In recent months, EI affiliate Uganda National Teachers Union (UNATU) has been leading demands for major improvements in the welfare of teachers within the country.
The Union has called on the Ugandan government to incrementally increase teachers’ salaries by 100 per cent in the financial year 2011-2012. UNATU’s other demands include a collective bargaining agreement, the designation of a responsible agency for teachers’ issues, and public service pay reform within the country.
On 28 July, UNATU representatives met with Uganda's President, Yoweri Museveni, who convened an inter-ministerial committee to address the Union’s demands. After a month of negotiations,talks failed when the committee could only propose a 44 per cent pay increase, instead of the 100 per cent demanded by union members.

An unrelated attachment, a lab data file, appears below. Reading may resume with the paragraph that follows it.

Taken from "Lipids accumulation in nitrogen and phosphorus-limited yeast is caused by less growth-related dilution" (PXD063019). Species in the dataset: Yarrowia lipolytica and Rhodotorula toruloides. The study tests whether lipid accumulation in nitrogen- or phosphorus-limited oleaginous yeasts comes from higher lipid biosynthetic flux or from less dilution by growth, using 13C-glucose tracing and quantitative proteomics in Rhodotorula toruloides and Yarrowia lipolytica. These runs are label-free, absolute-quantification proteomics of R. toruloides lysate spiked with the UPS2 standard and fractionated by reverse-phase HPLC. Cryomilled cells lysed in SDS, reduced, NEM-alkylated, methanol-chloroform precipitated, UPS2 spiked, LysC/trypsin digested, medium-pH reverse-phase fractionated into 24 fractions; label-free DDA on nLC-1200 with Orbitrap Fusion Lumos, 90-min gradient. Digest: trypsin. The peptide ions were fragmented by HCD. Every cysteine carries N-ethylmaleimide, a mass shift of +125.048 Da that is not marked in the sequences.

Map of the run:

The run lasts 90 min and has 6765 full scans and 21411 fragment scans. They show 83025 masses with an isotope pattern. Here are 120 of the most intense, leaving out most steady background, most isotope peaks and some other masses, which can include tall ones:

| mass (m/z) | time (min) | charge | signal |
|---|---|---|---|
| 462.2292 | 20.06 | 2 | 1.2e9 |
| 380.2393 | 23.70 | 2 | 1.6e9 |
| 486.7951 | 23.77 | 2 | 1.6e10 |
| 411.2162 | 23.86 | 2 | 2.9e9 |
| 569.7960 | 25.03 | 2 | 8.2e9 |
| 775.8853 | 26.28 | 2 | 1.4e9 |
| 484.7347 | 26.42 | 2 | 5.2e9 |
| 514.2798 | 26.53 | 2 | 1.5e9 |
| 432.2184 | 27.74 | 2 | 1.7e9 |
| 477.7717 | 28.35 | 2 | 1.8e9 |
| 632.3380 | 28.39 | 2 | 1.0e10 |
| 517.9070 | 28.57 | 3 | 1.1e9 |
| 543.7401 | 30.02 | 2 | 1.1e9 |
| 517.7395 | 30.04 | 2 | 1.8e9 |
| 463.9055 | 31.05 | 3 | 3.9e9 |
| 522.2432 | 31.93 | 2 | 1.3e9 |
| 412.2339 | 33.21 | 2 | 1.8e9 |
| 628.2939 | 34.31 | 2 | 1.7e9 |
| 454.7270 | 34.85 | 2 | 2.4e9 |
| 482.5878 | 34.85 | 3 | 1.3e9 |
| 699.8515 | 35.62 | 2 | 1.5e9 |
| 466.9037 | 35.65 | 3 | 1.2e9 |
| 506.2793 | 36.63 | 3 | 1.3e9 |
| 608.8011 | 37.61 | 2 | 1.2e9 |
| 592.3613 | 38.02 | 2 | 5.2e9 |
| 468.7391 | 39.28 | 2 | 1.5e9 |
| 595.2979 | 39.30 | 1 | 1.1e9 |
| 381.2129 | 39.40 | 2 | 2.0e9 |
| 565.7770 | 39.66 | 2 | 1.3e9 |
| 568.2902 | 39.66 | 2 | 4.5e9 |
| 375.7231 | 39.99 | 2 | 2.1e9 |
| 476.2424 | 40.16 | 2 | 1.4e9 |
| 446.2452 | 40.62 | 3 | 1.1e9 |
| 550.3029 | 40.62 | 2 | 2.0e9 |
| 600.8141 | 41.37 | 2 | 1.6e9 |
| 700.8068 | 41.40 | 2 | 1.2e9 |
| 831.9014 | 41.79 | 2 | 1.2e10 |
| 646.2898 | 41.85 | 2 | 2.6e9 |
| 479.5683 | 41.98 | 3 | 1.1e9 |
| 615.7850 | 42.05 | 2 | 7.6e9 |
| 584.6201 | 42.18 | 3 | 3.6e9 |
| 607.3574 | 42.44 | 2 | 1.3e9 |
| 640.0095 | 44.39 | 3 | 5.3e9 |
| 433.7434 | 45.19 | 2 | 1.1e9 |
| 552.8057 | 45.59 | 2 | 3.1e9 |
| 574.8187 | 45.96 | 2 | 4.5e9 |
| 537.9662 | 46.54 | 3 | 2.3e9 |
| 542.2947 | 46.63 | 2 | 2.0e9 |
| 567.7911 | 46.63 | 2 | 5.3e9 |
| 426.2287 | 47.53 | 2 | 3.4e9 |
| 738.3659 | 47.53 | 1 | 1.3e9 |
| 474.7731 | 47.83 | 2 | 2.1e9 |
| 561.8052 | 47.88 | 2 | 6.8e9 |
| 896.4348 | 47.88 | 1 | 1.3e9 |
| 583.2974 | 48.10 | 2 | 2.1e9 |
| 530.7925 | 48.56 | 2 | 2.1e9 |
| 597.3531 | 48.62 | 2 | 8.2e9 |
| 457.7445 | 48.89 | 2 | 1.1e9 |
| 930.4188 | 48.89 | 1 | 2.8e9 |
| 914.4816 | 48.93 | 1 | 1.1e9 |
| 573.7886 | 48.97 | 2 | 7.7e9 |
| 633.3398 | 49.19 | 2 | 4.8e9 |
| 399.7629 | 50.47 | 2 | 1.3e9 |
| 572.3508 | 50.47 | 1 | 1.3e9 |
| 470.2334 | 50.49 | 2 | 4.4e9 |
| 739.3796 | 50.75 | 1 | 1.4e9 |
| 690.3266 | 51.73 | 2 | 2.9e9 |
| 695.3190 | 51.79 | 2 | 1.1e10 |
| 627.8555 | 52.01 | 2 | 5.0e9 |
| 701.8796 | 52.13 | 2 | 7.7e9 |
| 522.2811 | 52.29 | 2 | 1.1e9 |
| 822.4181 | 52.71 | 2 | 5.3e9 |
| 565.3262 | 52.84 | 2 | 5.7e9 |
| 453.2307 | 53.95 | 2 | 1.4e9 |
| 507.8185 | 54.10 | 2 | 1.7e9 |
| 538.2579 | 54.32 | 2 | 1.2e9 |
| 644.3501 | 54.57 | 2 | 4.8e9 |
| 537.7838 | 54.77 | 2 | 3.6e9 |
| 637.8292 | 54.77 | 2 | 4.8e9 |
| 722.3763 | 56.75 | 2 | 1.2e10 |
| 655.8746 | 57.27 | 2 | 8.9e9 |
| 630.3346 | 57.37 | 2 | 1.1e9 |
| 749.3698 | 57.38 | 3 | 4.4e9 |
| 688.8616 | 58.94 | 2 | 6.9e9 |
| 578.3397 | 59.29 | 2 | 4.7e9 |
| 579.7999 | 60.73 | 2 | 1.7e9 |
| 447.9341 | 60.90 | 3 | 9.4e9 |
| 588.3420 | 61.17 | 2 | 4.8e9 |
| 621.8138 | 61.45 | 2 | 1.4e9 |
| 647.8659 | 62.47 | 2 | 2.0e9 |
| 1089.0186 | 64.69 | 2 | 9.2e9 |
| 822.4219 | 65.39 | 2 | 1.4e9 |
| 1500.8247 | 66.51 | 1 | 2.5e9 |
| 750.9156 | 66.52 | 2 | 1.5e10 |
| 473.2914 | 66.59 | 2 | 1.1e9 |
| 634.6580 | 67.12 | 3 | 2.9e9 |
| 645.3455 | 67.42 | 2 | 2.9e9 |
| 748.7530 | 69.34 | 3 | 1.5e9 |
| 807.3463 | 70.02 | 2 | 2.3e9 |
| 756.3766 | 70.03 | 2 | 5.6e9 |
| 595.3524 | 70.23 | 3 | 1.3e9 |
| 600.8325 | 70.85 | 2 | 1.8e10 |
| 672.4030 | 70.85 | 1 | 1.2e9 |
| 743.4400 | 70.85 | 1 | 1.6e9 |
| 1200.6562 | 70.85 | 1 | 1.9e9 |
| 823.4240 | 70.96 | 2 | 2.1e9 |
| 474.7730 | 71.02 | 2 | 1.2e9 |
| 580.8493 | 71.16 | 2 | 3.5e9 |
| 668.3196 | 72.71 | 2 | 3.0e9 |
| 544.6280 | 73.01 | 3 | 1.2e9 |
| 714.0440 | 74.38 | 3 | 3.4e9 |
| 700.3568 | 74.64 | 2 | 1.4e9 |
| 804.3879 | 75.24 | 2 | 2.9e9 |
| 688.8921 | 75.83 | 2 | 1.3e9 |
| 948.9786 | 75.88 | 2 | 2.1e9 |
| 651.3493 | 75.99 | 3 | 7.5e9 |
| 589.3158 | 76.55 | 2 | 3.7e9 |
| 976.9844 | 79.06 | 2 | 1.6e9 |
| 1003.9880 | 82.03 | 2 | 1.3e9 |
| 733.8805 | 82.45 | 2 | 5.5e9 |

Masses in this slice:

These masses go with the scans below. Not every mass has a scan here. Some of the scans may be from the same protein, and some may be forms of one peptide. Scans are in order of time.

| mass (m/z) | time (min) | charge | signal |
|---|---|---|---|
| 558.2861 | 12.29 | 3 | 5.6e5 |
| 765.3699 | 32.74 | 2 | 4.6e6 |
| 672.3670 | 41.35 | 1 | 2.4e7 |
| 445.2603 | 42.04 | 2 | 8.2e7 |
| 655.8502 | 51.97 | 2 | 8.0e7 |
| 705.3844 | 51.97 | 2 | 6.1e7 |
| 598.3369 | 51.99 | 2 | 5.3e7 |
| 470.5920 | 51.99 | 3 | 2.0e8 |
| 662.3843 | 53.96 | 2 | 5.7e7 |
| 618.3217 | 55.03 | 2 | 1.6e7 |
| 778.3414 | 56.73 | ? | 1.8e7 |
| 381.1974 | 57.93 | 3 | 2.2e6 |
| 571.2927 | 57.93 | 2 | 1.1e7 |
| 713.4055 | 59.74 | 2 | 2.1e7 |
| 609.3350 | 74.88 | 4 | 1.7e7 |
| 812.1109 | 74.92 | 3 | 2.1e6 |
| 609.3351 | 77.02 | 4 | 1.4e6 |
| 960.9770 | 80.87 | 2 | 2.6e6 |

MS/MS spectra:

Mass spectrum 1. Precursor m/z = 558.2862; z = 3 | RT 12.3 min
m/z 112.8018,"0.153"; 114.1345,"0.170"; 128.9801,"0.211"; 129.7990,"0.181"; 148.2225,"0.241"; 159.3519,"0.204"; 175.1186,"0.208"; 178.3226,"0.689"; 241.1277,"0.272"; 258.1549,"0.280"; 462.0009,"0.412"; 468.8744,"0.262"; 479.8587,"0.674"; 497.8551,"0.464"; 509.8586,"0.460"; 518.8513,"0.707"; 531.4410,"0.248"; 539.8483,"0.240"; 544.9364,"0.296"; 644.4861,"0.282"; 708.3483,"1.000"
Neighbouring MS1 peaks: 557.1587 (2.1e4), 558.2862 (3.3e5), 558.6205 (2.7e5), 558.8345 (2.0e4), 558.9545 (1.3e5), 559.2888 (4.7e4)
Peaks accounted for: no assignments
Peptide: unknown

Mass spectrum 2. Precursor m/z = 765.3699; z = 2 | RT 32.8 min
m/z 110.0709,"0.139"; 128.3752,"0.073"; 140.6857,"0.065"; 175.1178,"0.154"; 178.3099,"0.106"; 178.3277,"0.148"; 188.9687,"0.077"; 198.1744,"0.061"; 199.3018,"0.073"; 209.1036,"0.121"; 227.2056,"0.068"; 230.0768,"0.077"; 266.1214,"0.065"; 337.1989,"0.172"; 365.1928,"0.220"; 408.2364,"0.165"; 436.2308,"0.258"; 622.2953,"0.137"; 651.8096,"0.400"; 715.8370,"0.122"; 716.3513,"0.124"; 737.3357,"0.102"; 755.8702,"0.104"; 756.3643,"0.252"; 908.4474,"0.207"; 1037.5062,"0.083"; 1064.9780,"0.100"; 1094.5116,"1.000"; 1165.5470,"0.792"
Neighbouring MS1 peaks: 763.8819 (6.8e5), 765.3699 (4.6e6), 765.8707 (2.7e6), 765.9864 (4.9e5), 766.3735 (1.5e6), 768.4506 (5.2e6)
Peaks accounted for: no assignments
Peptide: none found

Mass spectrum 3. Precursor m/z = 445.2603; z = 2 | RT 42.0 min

As a result of this failure to reach agreement, Ugandan teachers have decided to go out on strike from 5 September, coinciding with the beginning of the new school year, in order to seek a full response from the government to the issues they have raised.
UNATU General Secretary and EI Executive Board member, Teopista Birungi, said: “A teachers’ pay rise is not just about us. It is about the children that are put in our care and the parents who pay taxes to run our government. It is about the future of our nation’s children. This shouldn’t be up for negotiation.”
She went on to add how much UNATU appreciated “the support from the people’s representatives in Parliament, civil society organisations, the media and the entire Ugandan community, in the struggle for quality public education.”
EI has launched an Urgent Action Appeal to make pressure on the Ugandan Government to enter into meaningful negotiations on teacher pay rise.
To join the appeal please click here